After the grandiose work of Guimaraes I looked for a light reading. I was half through the summer and I needed something not pretentious and not much demanding.
I had picked, from a public library box in eastern France, Nine Stories by J.D. Salinger. It didn’t deceive me. It was a good way to acknowledge that he is not a one-hit-wonder writer. Of course I had loved The Catcher in the Rye, one of the cornerstones of adult-but-teenage novel.
Afer Salinger, I felt ready for a new “whole” experience, and started reading Stoner, by John Williams. The backcover said “a perfect novel and one of the saddest”. Until I stopped, it fulfilled the words of the reviewer. But then, half book through, I got mad. Mad about Stoner’s life. SO unfair. So crude. I was mad about the story but I was also mad about fiction. I think I have always read for knowledge, yes; but also for fun. I did not engage into reading fiction to suffer.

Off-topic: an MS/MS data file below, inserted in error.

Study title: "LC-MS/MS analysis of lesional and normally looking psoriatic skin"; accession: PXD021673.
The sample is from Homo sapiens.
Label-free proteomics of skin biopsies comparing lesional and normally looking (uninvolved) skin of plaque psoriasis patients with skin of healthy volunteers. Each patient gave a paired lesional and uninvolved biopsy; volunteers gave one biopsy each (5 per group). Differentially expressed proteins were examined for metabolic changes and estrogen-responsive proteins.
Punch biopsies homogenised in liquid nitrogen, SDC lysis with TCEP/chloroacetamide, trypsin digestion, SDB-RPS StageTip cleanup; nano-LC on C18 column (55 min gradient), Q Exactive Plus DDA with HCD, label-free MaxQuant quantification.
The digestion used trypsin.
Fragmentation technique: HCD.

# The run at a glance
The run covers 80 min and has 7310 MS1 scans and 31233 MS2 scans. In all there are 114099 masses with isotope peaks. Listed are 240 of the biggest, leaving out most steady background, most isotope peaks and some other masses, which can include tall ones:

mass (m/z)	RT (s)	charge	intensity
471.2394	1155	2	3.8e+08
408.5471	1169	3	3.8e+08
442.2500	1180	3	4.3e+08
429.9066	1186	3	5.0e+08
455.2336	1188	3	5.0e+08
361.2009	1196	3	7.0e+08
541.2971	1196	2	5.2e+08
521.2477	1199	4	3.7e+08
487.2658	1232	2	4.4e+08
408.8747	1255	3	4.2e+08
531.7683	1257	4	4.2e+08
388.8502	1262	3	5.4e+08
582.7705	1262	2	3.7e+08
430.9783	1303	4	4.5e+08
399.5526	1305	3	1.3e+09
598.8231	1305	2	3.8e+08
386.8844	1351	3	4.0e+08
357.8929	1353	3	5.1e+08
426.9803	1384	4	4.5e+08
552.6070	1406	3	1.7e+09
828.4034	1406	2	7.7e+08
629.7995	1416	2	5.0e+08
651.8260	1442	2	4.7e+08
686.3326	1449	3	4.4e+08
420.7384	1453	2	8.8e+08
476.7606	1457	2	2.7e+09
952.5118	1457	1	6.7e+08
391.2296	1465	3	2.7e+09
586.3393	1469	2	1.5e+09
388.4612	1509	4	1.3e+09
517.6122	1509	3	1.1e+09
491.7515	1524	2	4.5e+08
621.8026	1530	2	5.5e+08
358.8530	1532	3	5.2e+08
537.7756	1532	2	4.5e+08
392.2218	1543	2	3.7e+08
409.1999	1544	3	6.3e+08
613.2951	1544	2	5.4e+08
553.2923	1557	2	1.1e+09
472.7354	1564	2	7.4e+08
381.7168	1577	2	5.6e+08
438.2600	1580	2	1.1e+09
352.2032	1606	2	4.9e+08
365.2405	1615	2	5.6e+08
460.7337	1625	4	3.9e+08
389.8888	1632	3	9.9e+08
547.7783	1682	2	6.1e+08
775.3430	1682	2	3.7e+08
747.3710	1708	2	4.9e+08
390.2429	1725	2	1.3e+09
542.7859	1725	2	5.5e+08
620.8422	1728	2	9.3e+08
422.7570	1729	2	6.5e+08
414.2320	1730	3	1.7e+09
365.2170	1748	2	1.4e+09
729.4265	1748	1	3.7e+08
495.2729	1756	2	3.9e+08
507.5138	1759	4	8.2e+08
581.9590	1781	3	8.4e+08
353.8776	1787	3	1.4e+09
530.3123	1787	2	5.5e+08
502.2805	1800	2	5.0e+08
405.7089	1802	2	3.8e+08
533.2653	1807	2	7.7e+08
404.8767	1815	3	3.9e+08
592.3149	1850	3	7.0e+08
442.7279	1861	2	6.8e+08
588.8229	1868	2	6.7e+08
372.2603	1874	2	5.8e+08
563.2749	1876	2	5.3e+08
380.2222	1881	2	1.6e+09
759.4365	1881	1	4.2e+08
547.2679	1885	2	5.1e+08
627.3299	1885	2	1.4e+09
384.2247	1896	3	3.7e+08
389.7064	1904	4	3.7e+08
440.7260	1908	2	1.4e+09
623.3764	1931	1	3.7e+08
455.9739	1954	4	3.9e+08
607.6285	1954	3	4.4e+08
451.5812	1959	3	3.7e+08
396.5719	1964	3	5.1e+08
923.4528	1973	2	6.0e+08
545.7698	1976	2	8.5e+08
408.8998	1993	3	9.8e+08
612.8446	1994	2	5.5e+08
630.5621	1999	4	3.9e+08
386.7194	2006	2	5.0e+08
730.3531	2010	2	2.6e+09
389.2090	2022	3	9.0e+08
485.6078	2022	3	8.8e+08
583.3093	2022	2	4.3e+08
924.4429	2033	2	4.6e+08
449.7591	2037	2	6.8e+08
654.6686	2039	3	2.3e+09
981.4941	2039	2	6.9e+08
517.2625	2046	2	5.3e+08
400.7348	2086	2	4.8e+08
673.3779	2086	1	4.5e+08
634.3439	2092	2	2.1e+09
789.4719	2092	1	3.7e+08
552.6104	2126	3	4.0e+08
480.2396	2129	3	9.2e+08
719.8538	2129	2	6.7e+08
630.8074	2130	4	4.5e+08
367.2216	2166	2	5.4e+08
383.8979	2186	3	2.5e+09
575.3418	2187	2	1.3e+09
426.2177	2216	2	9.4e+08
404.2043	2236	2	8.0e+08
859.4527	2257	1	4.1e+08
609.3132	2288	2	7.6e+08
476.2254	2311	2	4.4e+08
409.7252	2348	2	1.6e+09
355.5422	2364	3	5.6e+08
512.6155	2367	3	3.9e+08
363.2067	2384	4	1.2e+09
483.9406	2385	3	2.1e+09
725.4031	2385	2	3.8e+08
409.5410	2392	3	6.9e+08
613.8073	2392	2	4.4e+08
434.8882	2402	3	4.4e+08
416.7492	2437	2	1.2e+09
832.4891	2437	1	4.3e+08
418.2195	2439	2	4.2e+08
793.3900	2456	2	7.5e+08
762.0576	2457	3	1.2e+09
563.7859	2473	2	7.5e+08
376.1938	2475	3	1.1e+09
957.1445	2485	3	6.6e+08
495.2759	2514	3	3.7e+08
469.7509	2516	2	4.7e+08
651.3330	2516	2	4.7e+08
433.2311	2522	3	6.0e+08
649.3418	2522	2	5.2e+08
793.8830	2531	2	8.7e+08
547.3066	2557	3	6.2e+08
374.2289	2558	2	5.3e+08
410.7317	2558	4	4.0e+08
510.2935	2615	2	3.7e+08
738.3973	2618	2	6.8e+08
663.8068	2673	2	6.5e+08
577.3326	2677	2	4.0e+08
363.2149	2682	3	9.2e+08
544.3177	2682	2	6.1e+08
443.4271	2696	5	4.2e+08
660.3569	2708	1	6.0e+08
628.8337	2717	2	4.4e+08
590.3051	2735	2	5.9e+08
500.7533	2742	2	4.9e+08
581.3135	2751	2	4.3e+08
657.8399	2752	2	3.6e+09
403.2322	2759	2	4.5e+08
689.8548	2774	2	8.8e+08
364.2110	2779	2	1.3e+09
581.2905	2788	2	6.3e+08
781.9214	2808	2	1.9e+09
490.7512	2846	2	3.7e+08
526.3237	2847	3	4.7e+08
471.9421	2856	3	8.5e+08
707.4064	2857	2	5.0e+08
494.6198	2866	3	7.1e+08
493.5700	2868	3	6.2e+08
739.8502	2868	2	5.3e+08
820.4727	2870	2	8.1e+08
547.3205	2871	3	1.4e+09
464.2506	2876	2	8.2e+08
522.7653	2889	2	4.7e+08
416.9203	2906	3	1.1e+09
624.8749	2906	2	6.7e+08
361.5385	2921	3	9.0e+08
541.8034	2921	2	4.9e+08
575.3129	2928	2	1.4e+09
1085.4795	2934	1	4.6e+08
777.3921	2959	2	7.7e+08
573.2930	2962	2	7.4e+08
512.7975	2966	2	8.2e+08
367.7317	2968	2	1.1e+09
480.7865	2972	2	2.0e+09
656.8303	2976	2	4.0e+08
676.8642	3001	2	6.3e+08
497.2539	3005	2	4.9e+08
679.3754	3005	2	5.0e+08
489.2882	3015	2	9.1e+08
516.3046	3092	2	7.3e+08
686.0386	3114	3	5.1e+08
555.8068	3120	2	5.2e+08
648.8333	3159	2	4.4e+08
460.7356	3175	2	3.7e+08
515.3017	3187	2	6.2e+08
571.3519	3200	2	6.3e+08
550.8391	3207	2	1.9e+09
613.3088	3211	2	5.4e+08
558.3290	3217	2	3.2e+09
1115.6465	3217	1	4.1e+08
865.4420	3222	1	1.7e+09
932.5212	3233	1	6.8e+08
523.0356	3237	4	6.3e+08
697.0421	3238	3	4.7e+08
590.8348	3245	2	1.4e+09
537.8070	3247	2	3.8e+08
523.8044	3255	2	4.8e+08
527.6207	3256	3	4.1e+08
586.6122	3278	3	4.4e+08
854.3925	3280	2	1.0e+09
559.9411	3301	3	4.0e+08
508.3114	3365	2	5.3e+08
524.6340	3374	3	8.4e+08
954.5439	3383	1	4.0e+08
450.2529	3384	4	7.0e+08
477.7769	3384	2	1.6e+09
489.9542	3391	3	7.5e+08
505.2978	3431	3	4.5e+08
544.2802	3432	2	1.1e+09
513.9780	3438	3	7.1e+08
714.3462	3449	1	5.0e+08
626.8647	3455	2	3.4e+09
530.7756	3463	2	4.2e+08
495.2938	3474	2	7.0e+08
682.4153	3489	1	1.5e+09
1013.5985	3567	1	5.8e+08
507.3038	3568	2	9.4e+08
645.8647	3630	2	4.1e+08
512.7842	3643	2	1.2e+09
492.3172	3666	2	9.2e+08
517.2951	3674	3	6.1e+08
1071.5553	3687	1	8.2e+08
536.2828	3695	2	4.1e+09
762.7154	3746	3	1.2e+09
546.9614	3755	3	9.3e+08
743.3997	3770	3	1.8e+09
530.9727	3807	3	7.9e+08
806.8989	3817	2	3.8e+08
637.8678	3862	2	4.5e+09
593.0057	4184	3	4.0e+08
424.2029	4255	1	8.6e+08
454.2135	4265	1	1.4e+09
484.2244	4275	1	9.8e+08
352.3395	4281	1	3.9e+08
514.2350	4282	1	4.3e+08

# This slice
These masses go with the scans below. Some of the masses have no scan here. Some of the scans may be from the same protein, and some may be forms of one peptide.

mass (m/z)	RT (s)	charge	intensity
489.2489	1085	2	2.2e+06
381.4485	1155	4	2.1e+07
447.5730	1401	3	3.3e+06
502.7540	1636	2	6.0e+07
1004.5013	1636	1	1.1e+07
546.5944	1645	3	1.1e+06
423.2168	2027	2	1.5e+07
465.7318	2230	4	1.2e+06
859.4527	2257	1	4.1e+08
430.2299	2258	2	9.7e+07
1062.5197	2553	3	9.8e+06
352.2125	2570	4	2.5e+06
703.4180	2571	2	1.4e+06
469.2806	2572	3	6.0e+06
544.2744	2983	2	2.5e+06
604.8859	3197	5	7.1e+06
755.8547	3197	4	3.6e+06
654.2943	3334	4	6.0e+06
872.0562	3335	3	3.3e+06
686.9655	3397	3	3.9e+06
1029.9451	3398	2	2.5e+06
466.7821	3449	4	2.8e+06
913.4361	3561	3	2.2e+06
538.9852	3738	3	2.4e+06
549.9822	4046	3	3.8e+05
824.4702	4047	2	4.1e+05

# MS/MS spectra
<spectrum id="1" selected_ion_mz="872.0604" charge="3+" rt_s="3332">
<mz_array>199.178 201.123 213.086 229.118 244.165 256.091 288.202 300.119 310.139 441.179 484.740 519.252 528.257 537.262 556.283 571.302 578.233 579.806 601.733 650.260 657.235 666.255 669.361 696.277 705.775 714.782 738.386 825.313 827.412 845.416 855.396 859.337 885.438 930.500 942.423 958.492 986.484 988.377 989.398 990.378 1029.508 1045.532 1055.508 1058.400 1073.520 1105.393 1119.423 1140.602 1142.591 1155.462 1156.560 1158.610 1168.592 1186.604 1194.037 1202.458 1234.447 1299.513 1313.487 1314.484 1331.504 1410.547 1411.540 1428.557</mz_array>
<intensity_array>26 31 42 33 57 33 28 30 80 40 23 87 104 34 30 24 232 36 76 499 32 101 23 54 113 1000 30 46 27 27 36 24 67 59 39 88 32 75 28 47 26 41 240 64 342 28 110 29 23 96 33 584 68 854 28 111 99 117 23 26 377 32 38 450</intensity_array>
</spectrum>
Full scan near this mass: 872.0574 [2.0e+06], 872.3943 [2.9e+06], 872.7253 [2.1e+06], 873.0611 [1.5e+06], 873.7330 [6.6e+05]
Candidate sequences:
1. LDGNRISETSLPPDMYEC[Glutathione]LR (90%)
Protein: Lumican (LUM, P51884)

But then something strange happened. I started reading the much hyped Ishiguro’s Never let me go (I had adored The Remains of the Day). And after 20 pages I still did not understand the story. Some obscure memories about a strange school. I felt I was in a Shyamalan film. And I stopped. And I stopped fiction.
I grabbed The rest is noise, a gift I received seven years ago that took me almost the same time to finish, but I finished it, and I enjoyed it. It is not fiction. It is the history of classical-turned-contemporary music in the XX century. And now I will continue not reading fiction. I guess it is a big pause, or isn’t it?